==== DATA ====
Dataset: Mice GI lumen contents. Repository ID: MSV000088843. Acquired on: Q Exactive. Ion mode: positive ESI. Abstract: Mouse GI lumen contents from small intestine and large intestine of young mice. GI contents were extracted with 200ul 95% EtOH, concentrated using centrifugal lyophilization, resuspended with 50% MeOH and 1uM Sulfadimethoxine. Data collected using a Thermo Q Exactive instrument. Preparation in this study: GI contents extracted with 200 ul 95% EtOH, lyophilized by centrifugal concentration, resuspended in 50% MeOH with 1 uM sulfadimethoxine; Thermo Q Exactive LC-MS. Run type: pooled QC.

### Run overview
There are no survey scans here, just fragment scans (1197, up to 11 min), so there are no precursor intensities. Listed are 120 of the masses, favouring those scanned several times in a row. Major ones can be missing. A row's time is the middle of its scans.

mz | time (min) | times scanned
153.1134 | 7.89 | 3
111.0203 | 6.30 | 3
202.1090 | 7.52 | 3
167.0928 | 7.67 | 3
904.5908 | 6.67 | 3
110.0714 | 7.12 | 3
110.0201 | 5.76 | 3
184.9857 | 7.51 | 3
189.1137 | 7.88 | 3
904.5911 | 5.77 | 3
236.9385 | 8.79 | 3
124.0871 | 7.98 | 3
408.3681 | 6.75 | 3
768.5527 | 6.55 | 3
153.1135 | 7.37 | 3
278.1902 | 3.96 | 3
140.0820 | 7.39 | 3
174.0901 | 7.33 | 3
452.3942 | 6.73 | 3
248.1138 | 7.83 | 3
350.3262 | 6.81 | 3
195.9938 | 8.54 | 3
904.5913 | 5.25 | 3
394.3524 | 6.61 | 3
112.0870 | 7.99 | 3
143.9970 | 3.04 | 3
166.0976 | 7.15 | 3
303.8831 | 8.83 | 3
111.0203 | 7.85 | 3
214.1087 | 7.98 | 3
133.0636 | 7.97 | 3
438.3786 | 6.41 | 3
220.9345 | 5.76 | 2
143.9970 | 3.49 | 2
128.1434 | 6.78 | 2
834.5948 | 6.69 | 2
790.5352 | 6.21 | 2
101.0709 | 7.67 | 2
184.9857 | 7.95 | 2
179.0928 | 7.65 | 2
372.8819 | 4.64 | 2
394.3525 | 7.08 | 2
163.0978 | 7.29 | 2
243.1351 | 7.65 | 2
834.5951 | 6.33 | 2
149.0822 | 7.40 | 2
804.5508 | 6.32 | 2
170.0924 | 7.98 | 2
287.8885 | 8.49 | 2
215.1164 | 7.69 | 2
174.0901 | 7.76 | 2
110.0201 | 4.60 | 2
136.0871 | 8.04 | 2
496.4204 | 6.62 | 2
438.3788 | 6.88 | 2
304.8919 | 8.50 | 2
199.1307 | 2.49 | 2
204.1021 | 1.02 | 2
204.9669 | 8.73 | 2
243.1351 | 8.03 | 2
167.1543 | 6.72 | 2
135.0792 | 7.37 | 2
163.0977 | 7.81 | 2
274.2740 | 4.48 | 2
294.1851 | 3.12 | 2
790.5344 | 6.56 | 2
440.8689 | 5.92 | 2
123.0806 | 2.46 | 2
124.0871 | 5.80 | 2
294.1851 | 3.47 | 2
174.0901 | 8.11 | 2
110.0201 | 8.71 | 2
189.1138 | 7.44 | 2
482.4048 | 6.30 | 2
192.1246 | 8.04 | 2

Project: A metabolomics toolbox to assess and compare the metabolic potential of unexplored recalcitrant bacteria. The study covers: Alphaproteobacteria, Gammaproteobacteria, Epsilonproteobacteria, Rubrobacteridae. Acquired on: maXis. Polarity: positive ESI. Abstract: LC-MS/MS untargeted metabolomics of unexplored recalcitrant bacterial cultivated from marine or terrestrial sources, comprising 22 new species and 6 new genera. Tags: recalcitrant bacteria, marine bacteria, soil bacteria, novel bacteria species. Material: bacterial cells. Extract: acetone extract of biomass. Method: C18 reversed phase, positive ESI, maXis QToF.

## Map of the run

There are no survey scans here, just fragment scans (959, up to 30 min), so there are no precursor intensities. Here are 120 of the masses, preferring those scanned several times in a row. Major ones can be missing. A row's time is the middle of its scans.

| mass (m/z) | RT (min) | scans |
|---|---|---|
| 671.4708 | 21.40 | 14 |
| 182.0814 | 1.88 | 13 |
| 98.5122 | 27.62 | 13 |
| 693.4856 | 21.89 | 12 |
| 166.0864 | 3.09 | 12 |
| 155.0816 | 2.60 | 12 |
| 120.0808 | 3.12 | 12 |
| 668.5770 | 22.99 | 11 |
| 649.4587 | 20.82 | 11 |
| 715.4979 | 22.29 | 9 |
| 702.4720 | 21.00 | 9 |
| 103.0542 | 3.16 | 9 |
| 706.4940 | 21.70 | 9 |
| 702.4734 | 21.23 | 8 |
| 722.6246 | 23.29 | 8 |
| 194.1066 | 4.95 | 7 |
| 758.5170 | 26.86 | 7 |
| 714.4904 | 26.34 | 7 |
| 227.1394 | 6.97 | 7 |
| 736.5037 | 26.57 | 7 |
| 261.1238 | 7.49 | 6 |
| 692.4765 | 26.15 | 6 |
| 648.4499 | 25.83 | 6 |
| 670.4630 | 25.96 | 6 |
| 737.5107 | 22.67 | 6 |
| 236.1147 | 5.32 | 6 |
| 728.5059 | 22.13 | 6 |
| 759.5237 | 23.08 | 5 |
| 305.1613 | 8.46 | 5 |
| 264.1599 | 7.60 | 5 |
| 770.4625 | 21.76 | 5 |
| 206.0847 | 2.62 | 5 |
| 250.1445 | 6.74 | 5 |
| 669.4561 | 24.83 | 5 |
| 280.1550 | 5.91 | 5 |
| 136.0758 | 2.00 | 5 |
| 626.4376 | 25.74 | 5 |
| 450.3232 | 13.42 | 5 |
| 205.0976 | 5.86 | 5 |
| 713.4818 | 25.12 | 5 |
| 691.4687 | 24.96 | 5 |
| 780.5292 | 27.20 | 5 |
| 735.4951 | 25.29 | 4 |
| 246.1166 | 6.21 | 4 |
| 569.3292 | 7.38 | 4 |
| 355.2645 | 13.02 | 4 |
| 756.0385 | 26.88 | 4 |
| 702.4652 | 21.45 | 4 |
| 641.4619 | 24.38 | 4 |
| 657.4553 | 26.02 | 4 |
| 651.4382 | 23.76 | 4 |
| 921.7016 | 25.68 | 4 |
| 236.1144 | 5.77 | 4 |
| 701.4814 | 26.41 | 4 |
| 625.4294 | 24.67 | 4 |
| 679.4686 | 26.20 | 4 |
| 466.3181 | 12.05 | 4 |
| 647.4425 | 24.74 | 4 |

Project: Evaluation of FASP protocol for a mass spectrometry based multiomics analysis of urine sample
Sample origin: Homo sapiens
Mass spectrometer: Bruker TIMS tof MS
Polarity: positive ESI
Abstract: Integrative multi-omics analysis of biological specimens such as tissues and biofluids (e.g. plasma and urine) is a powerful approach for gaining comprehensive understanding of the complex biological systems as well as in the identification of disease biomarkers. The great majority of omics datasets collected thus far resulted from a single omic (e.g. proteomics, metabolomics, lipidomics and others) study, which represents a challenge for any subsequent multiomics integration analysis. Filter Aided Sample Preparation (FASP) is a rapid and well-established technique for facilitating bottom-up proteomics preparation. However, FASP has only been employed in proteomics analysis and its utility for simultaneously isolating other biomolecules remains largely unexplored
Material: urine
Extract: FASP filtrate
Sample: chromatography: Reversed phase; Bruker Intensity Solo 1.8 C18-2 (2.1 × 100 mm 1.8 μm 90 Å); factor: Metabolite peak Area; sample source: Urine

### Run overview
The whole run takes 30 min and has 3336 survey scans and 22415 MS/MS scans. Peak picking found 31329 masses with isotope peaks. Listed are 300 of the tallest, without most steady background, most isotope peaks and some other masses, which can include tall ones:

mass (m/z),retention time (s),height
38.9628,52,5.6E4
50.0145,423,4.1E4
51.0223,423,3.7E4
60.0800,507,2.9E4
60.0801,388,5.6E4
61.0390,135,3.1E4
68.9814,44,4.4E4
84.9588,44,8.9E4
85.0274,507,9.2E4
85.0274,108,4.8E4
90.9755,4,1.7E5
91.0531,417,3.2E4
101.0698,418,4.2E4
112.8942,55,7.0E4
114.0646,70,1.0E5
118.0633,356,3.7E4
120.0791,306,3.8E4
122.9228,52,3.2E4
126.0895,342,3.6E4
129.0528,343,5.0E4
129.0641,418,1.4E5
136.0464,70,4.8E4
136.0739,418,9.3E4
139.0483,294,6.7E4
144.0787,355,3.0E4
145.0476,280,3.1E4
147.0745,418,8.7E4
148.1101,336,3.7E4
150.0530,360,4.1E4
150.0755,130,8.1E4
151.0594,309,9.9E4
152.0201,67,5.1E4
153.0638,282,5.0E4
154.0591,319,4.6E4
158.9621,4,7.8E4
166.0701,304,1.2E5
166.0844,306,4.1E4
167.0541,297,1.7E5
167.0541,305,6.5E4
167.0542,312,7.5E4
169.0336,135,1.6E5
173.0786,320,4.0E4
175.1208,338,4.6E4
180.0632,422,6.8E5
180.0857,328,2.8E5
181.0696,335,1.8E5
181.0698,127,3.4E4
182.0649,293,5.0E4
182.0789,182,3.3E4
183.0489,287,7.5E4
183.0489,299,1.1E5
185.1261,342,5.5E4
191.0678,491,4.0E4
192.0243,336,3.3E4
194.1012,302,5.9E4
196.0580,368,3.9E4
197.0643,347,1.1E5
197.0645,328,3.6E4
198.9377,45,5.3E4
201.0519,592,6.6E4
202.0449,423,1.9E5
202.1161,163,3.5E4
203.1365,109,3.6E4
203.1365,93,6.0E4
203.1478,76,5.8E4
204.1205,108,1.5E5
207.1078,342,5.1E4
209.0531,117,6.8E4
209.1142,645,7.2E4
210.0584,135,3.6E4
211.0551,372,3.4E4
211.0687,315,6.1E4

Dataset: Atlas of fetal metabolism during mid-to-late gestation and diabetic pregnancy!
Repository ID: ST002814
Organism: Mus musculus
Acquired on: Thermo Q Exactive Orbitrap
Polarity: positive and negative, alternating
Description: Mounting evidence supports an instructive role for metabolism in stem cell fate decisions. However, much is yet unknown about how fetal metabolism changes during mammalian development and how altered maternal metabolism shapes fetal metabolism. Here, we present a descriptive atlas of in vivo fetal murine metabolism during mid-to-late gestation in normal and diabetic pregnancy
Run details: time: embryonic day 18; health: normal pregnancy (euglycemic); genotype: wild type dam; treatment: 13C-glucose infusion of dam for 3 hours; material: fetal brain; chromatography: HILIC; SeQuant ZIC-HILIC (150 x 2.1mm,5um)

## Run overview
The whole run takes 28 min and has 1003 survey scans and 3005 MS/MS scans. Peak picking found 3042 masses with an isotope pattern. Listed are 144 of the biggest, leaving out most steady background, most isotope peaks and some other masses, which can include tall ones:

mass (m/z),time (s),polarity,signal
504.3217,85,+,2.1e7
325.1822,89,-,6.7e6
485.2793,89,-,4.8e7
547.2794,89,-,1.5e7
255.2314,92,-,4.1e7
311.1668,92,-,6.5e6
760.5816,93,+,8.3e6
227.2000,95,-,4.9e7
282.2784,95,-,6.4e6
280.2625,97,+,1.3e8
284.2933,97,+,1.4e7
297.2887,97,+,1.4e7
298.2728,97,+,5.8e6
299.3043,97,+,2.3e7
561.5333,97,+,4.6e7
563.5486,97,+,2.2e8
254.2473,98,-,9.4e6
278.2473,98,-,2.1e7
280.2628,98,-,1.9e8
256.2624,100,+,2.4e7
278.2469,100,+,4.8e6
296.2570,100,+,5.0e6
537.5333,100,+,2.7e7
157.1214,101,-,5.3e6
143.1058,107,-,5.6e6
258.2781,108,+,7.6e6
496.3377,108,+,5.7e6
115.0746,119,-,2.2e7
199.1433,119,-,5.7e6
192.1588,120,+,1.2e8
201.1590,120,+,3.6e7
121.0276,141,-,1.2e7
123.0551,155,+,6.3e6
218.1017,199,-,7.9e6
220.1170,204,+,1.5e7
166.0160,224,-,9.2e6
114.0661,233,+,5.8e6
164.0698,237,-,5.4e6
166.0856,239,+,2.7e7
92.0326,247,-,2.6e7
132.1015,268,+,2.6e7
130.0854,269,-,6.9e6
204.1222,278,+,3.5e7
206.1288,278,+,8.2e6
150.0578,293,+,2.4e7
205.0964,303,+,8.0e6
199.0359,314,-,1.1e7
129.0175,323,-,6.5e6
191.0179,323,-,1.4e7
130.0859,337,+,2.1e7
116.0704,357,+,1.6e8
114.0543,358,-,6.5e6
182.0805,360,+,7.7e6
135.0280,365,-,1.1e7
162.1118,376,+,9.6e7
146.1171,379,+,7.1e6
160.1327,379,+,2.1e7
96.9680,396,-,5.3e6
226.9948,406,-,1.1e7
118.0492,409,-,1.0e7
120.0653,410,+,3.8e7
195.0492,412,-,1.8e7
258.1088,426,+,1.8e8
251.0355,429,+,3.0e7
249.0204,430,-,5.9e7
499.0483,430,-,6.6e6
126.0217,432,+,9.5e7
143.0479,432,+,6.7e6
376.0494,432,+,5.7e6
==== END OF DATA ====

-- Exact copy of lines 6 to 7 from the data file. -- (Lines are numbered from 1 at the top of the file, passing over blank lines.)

111.0203 | 6.30 | 3
202.1090 | 7.52 | 3